Sun, 05 Dec 2021 - 01:51 GMT
Sun, 05 Dec 2021 - 01:51 GMT
CAIRO – 5 December 2021: IHS Markit Egypt Purchasing Managers’ IndexTM (PMI) remained unchanged at 48.7 in November, marking the 12th month in row below the 50 neutral mark.
According to the data, a sharp rise in business costs continued to drive higher selling prices and lower demand across the Egyptian non-oil economy during November. New business fell at the quickest pace for six months, leading to a decrease in output as well as renewed cuts in employment and purchasing. Subsequently, expectations for future output fell to their weakest in a year.
It added that the decline in business conditions was led by a reduction in output levels in November. Activity fell for the third month in a row, with the rate of contraction largely similar to that seen in October. Panellists mentioned that a loss of client demand and slowdowns due to global supply chain issues were often behind the downturn.
“New order volumes also fell for the third consecutive month, with the rate of decline accelerating to the fastest since May. Companies noted that higher selling prices often deterred customer spending in the domestic market. Conversely, new export business rose for the first time since August,” it noted.
"Inflationary pressures and supply shortages were again the most prominent depressors of Egypt's non-oil economy in November. Output was down for the third month in a row, matched by a third consecutive decline in new business as higher selling prices deterred client spending in the domestic economy,” Economist at IHS Markit, David Owen, stated.
Owen added that increased shipping and energy prices continued to burden firms with rising input costs, leaving them to fight for profit margins through a sharp increase in charges. Whilst easing from October, the rate of output price inflation was the second-quickest since mid-2018, providing more ominous signs about the trajectory of consumer prices."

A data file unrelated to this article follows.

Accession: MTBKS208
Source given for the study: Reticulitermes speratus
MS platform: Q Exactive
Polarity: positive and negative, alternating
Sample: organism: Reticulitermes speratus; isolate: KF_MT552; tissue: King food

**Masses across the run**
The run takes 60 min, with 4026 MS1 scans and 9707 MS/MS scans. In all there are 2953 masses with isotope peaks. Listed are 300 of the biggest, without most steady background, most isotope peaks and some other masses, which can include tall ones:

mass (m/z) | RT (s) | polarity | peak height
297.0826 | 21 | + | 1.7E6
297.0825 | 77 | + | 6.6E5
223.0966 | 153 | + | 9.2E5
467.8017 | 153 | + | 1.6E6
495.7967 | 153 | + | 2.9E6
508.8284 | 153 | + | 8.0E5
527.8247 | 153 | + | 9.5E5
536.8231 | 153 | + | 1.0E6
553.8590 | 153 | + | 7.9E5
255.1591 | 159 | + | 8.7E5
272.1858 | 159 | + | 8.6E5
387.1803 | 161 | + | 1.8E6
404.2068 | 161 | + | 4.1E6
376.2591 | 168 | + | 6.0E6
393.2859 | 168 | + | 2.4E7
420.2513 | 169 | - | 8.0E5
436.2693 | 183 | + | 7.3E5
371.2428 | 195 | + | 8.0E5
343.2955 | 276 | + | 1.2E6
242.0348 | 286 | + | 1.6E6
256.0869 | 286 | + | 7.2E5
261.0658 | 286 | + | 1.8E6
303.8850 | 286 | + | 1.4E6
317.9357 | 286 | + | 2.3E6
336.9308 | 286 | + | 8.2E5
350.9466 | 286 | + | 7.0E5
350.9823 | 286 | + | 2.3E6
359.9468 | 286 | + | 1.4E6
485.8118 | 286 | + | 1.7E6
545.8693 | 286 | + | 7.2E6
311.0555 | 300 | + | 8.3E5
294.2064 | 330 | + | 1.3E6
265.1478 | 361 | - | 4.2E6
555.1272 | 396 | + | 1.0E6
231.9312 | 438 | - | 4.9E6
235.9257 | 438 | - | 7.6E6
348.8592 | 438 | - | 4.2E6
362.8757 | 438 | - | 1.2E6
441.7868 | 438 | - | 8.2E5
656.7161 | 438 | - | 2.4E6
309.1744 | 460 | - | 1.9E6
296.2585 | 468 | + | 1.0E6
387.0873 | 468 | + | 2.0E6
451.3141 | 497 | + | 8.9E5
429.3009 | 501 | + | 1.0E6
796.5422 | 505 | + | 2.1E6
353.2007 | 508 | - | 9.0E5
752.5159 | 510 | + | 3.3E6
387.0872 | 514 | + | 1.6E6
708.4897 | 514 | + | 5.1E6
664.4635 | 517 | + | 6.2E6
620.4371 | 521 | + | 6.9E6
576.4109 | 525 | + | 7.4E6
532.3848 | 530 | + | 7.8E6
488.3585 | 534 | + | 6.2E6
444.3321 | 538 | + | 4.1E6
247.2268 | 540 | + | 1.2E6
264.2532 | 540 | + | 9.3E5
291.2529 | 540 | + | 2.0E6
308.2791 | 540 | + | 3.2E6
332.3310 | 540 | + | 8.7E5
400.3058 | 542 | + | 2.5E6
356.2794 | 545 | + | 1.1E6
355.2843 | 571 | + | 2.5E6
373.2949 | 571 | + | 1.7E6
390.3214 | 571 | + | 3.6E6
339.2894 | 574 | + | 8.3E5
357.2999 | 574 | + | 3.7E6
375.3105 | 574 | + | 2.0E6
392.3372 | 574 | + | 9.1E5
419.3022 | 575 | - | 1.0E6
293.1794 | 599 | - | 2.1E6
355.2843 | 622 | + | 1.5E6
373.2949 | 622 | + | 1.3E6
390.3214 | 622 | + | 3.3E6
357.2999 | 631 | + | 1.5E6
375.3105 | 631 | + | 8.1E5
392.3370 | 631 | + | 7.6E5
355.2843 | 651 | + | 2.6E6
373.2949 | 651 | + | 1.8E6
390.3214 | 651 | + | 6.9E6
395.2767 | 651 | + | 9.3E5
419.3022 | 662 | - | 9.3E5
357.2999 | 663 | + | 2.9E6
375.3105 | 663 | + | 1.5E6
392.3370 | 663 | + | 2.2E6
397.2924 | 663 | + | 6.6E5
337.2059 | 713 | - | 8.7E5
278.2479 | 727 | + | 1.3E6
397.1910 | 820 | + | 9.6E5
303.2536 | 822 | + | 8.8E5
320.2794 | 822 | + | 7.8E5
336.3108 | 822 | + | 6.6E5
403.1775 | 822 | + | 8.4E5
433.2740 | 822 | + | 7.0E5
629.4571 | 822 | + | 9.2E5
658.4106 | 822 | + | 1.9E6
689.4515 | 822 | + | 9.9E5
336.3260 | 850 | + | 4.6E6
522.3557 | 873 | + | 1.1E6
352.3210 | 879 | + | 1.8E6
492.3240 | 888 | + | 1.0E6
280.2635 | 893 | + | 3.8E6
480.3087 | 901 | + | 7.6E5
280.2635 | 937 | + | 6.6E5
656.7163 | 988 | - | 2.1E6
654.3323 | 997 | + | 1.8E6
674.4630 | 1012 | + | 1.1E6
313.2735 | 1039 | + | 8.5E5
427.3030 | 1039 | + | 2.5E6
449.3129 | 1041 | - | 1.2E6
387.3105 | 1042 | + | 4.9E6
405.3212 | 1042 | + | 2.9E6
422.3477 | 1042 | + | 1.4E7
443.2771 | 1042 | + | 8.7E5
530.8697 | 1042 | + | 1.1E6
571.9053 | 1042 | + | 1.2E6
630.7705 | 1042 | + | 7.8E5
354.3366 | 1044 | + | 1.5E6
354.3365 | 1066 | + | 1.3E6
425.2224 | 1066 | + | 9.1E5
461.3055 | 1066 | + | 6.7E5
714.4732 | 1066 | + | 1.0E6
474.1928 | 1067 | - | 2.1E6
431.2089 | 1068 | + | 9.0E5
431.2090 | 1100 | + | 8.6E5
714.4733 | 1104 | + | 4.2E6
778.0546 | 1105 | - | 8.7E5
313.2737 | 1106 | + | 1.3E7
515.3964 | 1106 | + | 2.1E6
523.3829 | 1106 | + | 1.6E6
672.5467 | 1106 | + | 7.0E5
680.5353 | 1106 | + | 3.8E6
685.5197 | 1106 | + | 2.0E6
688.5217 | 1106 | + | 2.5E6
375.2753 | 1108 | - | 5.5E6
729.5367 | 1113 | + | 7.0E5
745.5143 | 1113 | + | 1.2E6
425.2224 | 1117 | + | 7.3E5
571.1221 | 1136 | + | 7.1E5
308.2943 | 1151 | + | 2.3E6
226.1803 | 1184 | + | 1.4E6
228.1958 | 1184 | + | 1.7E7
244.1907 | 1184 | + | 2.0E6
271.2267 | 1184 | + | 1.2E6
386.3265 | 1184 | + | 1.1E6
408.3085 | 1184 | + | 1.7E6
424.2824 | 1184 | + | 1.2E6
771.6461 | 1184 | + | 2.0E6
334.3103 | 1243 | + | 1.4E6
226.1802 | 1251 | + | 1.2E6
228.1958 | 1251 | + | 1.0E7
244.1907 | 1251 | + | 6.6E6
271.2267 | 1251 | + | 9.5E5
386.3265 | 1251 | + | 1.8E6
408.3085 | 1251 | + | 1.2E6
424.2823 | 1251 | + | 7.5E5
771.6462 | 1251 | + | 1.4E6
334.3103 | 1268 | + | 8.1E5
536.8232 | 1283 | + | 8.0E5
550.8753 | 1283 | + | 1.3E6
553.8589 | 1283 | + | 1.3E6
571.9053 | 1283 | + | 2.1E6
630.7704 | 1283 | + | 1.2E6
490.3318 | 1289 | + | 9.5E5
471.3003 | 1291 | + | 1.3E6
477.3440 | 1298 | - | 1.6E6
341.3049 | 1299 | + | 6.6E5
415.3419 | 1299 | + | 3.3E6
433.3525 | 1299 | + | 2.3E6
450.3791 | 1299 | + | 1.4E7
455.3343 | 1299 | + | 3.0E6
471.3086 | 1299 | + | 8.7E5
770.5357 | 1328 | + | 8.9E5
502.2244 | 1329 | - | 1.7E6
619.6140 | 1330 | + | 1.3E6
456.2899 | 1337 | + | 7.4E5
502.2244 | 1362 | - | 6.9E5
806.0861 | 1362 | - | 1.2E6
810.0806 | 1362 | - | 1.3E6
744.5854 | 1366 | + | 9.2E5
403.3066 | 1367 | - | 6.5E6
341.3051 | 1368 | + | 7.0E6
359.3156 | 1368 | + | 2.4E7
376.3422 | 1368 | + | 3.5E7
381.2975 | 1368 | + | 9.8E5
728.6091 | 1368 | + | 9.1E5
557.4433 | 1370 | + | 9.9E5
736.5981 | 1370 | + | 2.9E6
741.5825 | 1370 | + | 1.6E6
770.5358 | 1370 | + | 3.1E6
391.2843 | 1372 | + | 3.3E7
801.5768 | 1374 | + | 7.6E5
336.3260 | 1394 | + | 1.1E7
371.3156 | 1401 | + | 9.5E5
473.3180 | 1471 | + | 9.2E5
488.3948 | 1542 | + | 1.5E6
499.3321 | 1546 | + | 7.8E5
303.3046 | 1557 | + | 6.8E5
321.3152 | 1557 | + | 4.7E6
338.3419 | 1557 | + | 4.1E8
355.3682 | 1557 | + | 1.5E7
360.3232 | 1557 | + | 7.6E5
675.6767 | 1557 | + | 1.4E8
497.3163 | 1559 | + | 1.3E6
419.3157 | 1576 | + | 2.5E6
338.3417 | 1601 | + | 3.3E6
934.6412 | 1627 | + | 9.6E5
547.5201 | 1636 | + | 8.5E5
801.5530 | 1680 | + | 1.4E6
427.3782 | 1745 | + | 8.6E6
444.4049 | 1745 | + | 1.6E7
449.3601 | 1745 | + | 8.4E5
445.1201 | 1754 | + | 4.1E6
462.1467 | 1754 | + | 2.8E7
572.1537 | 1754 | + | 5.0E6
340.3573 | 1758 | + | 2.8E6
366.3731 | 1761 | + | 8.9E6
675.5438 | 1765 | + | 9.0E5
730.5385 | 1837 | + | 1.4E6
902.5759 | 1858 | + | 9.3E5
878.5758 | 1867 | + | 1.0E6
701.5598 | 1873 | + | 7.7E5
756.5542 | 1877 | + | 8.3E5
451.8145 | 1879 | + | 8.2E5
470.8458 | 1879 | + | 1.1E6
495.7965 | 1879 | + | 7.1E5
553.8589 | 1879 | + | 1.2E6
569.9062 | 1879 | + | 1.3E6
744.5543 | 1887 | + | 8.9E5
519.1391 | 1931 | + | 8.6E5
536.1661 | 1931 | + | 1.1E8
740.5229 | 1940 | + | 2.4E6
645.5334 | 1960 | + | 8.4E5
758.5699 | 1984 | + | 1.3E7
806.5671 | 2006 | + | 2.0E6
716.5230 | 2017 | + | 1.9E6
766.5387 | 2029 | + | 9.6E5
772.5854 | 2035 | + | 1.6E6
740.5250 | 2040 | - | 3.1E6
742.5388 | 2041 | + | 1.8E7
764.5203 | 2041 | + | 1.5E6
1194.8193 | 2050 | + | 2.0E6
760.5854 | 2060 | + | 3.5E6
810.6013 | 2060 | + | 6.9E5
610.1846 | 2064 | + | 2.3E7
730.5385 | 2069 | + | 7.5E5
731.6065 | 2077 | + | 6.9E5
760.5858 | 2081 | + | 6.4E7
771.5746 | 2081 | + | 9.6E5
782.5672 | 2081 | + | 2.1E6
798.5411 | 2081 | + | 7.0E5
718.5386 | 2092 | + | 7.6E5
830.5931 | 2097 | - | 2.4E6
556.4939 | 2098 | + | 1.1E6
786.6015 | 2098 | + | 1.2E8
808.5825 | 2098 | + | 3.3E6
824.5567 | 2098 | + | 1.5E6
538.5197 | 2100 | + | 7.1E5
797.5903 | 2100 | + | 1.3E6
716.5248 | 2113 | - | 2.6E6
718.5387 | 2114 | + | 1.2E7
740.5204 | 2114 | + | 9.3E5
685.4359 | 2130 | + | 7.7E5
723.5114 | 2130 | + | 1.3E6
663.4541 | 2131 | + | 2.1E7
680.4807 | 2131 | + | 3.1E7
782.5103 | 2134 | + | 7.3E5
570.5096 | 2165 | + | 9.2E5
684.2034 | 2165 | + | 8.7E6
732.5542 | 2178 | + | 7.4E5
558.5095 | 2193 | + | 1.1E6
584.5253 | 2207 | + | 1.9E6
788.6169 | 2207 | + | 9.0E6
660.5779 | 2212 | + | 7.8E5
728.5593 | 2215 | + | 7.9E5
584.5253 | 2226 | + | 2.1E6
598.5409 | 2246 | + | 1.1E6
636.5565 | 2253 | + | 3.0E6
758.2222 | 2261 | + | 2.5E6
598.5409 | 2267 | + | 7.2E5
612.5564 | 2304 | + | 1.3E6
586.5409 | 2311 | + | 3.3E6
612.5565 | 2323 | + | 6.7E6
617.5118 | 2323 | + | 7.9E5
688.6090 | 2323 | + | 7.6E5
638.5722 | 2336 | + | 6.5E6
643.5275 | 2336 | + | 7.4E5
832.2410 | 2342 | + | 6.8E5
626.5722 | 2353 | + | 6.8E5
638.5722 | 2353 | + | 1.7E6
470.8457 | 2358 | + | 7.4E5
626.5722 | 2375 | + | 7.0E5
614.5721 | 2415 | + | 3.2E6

PMI showed that selling charges were raised sharply midway through the fourth quarter, with the rate of inflation dipping only slightly from October's 38-month high. As raw material costs continued to surge, some firms highlighted price mark-ups of over 10 percent in order to protect their profit margins.
Input cost inflation was similarly marked, and the second fastest in over three years. Firms indicated that higher fuel and shipping costs often led to increased prices, including for raw items such as foodstuff and paper, it noted.
“Salary costs meanwhile rose for the third month running as companies raised wages in response to an uptick in living expenses. With inflationary effects depressing sales, companies resorted to a renewed cut in purchasing activity in November. Input buying fell for the first time in four months, contributing to a further depletion in stocks of purchased items. Global supply problems meanwhile led to a deterioration in vendor performance for the first time since June,” it added.
It stated that employment numbers started to fall midway through the fourth quarter, after four successive monthly increases in staffing. Panellists noted that the sustained fall in new orders had reduced workloads and led them to leave vacant job positions open. With staff capacity down, backlogs of work increased at the fastest rate since November 2020.
It concluded that higher inflation expectations led firms to predict a subdued improvement in activity over the upcoming year. The overall degree of sentiment fell for the second month running to its lowest level in 12 months,